This is just brutal.

Working in a stupefied firm often means blinding others with bullshit. A very effective way to get out of doing anything real is to rely on a flurry of management jargon. Develop strategies, generate business models, engage in thought leadership. This will get you off the hook of doing any actual work. It will also make you seem like you are at the cutting edge.

This is what people are hoping to master when they go back for that MBA.

Literally every business/leadership/whatever book I’ve ever read should have been a few blog posts or a short essay. While a lot of people have been piling on recently and calling BS on the organizational psychology and tedious bureaucracy that compose the contemporary large organization, I’m actually tempted to pull the trigger this time and read the book (if only for the refreshingly direct approach).

Thoughts on studying in medical school

Let’s start with this premise: In the 21st century, the medical school basic science curriculum is probably best learned through guided self-study and likely not whatever your school is trying to teach you (especially if that involves the blind leading the blind via TBL). How much you can fulfill this ideal will unfortunately depend on how cooperative your school is with reality.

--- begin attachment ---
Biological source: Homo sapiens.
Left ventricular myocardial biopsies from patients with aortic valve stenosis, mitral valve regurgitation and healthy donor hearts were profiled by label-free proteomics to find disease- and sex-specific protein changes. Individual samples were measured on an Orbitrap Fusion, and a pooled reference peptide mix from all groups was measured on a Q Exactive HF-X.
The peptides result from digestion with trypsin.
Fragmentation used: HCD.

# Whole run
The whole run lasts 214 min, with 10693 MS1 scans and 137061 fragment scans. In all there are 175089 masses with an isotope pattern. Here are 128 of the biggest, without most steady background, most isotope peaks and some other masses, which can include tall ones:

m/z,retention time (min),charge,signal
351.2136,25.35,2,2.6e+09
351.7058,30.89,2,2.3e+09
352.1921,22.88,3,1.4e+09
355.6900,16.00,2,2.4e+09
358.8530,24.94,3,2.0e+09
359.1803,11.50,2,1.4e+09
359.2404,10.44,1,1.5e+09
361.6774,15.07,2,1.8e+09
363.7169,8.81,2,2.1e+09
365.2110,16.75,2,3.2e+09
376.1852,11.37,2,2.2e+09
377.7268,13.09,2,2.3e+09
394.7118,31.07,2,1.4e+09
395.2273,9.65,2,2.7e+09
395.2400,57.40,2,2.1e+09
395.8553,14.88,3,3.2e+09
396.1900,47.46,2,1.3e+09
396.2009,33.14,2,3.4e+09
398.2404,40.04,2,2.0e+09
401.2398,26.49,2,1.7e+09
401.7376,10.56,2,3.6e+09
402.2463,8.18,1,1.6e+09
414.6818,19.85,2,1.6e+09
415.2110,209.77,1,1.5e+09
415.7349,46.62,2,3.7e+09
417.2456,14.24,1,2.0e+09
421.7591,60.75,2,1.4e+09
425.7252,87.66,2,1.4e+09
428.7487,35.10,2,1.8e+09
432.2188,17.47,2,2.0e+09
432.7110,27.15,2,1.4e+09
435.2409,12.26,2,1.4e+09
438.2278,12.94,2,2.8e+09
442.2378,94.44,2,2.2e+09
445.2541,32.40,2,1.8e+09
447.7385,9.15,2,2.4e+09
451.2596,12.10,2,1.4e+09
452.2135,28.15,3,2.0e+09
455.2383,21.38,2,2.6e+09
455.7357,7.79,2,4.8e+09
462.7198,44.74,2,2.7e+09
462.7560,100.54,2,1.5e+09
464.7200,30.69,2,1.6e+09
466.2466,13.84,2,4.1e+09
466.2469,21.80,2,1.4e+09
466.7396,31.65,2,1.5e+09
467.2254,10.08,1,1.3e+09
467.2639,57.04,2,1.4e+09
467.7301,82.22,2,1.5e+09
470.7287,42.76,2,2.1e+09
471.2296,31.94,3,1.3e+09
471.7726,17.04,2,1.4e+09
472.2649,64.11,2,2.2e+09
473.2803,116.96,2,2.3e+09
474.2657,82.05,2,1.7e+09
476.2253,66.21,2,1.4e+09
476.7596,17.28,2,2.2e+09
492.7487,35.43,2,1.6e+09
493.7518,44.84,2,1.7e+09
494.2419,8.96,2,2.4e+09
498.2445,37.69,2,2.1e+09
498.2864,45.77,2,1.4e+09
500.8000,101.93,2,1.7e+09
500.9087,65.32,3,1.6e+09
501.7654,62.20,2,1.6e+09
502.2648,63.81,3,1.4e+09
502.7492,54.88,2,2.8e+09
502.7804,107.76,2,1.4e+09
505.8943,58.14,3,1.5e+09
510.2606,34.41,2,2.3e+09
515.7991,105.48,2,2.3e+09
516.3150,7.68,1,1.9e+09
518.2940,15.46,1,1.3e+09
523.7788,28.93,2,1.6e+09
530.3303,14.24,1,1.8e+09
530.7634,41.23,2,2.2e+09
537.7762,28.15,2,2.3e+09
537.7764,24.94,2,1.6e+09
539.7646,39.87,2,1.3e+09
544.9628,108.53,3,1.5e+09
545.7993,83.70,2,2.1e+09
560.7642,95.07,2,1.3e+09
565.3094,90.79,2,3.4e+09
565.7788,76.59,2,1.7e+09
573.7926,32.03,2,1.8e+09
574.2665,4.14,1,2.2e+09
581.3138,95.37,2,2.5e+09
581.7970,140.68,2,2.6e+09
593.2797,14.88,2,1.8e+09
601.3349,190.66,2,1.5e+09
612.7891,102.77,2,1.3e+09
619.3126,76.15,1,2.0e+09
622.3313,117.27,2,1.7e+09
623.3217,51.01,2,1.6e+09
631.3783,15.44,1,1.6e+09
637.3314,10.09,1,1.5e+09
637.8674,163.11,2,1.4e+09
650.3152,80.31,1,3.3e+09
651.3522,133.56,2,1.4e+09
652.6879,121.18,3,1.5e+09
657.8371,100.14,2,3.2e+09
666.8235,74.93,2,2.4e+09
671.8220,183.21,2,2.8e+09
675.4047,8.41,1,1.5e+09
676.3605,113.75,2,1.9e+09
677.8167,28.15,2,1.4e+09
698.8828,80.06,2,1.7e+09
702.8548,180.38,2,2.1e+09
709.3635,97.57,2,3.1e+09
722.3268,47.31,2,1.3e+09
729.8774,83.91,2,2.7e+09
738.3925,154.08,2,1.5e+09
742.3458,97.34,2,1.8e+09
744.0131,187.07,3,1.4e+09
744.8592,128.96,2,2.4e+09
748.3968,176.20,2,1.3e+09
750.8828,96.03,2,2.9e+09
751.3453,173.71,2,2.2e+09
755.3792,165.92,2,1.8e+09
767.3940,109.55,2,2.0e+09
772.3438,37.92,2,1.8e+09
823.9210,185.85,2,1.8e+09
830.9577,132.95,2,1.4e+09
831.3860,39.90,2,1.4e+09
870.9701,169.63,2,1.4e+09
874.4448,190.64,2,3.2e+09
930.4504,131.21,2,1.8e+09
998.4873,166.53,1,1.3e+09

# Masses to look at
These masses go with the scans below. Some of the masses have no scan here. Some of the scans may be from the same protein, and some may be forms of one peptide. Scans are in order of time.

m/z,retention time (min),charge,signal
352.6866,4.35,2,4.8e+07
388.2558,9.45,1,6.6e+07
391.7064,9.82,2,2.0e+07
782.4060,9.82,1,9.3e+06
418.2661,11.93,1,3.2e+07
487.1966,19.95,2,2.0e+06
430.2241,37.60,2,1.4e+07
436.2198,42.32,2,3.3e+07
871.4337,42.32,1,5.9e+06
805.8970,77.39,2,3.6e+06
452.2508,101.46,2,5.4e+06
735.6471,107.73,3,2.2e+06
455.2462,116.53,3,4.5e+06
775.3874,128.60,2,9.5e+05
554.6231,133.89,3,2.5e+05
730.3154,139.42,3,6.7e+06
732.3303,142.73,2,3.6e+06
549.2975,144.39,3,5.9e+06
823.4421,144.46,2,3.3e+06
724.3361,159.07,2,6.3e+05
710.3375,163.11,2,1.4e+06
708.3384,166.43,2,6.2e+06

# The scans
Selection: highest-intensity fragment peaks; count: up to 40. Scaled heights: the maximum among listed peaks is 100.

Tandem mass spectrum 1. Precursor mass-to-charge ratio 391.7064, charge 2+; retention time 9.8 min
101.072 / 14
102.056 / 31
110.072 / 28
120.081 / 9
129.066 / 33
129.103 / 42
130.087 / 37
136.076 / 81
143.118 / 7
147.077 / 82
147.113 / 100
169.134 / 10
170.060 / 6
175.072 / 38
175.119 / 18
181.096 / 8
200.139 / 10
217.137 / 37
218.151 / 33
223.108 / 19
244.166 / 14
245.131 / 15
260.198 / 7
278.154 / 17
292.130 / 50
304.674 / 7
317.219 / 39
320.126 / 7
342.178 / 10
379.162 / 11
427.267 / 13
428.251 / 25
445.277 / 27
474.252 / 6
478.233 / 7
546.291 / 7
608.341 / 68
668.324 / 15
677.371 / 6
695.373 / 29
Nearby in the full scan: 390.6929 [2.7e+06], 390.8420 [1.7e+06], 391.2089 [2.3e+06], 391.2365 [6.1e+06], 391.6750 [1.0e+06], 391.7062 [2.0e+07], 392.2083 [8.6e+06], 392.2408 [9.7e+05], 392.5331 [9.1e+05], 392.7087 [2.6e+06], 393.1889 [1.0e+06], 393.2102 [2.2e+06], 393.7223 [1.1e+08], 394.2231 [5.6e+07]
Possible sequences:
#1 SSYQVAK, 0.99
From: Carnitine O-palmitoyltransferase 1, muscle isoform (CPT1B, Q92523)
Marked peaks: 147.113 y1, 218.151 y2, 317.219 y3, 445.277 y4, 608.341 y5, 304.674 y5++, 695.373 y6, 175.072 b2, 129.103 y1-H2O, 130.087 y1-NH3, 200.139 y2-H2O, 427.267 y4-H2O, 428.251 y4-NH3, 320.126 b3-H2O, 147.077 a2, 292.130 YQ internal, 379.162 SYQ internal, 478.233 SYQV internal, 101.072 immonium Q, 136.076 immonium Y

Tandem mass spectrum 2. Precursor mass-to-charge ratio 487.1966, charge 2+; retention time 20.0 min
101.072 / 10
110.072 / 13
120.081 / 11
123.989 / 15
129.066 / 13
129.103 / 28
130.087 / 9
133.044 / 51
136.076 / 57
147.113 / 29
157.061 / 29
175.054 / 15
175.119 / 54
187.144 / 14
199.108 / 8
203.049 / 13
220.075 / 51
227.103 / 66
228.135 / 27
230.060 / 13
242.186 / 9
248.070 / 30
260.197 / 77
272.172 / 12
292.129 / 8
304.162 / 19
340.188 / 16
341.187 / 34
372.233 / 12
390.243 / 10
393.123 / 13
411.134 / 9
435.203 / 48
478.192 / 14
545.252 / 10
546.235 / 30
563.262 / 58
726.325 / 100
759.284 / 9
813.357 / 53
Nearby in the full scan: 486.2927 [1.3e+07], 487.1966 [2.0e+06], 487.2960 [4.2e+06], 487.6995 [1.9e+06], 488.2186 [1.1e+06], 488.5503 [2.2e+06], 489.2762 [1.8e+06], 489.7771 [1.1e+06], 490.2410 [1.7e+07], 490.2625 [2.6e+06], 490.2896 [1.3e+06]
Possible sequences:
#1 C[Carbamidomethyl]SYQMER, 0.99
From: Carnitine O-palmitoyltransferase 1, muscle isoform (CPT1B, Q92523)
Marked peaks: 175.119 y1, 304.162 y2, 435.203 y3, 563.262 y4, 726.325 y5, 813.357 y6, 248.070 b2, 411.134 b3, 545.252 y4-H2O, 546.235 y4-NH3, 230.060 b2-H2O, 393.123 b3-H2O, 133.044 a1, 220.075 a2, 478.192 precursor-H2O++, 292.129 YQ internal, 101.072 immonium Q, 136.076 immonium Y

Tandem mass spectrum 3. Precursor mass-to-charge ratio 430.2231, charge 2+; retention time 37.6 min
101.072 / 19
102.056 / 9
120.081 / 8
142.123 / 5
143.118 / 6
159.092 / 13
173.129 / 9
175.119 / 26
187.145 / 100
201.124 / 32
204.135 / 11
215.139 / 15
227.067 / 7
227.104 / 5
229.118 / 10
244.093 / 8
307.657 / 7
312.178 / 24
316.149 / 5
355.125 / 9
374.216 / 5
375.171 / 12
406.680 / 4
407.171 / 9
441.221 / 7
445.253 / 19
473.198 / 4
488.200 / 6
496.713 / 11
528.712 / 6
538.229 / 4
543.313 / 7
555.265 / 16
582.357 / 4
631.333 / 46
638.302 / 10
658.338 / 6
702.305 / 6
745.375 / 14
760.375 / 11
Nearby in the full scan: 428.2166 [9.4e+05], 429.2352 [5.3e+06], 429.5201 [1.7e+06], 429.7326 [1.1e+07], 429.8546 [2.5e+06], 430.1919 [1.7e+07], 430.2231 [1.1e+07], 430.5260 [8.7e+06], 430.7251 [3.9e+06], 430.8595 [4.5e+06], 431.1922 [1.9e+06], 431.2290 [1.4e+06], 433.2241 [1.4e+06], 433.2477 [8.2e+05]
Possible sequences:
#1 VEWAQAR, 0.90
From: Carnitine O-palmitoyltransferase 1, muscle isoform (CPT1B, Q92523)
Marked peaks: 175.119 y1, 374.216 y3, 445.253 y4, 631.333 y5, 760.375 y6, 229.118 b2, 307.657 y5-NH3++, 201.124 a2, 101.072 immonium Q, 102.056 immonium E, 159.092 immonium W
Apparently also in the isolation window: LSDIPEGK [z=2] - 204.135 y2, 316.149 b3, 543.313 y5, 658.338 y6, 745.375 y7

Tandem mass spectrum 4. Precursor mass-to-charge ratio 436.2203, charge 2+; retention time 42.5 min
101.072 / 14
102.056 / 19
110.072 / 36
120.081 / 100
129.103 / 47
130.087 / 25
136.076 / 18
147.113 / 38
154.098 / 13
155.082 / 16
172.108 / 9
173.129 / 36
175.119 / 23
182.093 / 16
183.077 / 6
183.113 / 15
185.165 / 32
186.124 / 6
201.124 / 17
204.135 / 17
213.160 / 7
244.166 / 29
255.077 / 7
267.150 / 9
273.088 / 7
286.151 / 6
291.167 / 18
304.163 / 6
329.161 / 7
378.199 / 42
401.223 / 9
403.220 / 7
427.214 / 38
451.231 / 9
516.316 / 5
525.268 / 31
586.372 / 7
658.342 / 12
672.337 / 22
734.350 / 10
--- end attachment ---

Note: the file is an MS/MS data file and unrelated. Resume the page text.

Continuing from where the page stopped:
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Nothing > Fitbit

Among young adults with a BMI between 25 and less than 40, the addition of a wearable technology device to a standard behavioral intervention resulted in less weight loss over 24 months. Devices that monitor and provide feedback on physical activity may not offer an advantage over standard behavioral weight loss approaches.

That’s the conclusion of a 2-year 471-participant randomized controlled trial in JAMA of how wearable tracking technology affects weight loss.

Wrinkles: Only 75% completed the study. And both groups did lose weight: 3.5 kg in the “enhanced intervention group” and 5.9 kg in the control.

One wonders if meeting your goals with a wearable might cause some people to skip working out or quit an exercise session earlier than they might otherwise do (at least on occasion). The study also didn’t use one with any of the gamification principles that some people have promoted as making exercise more “fun.”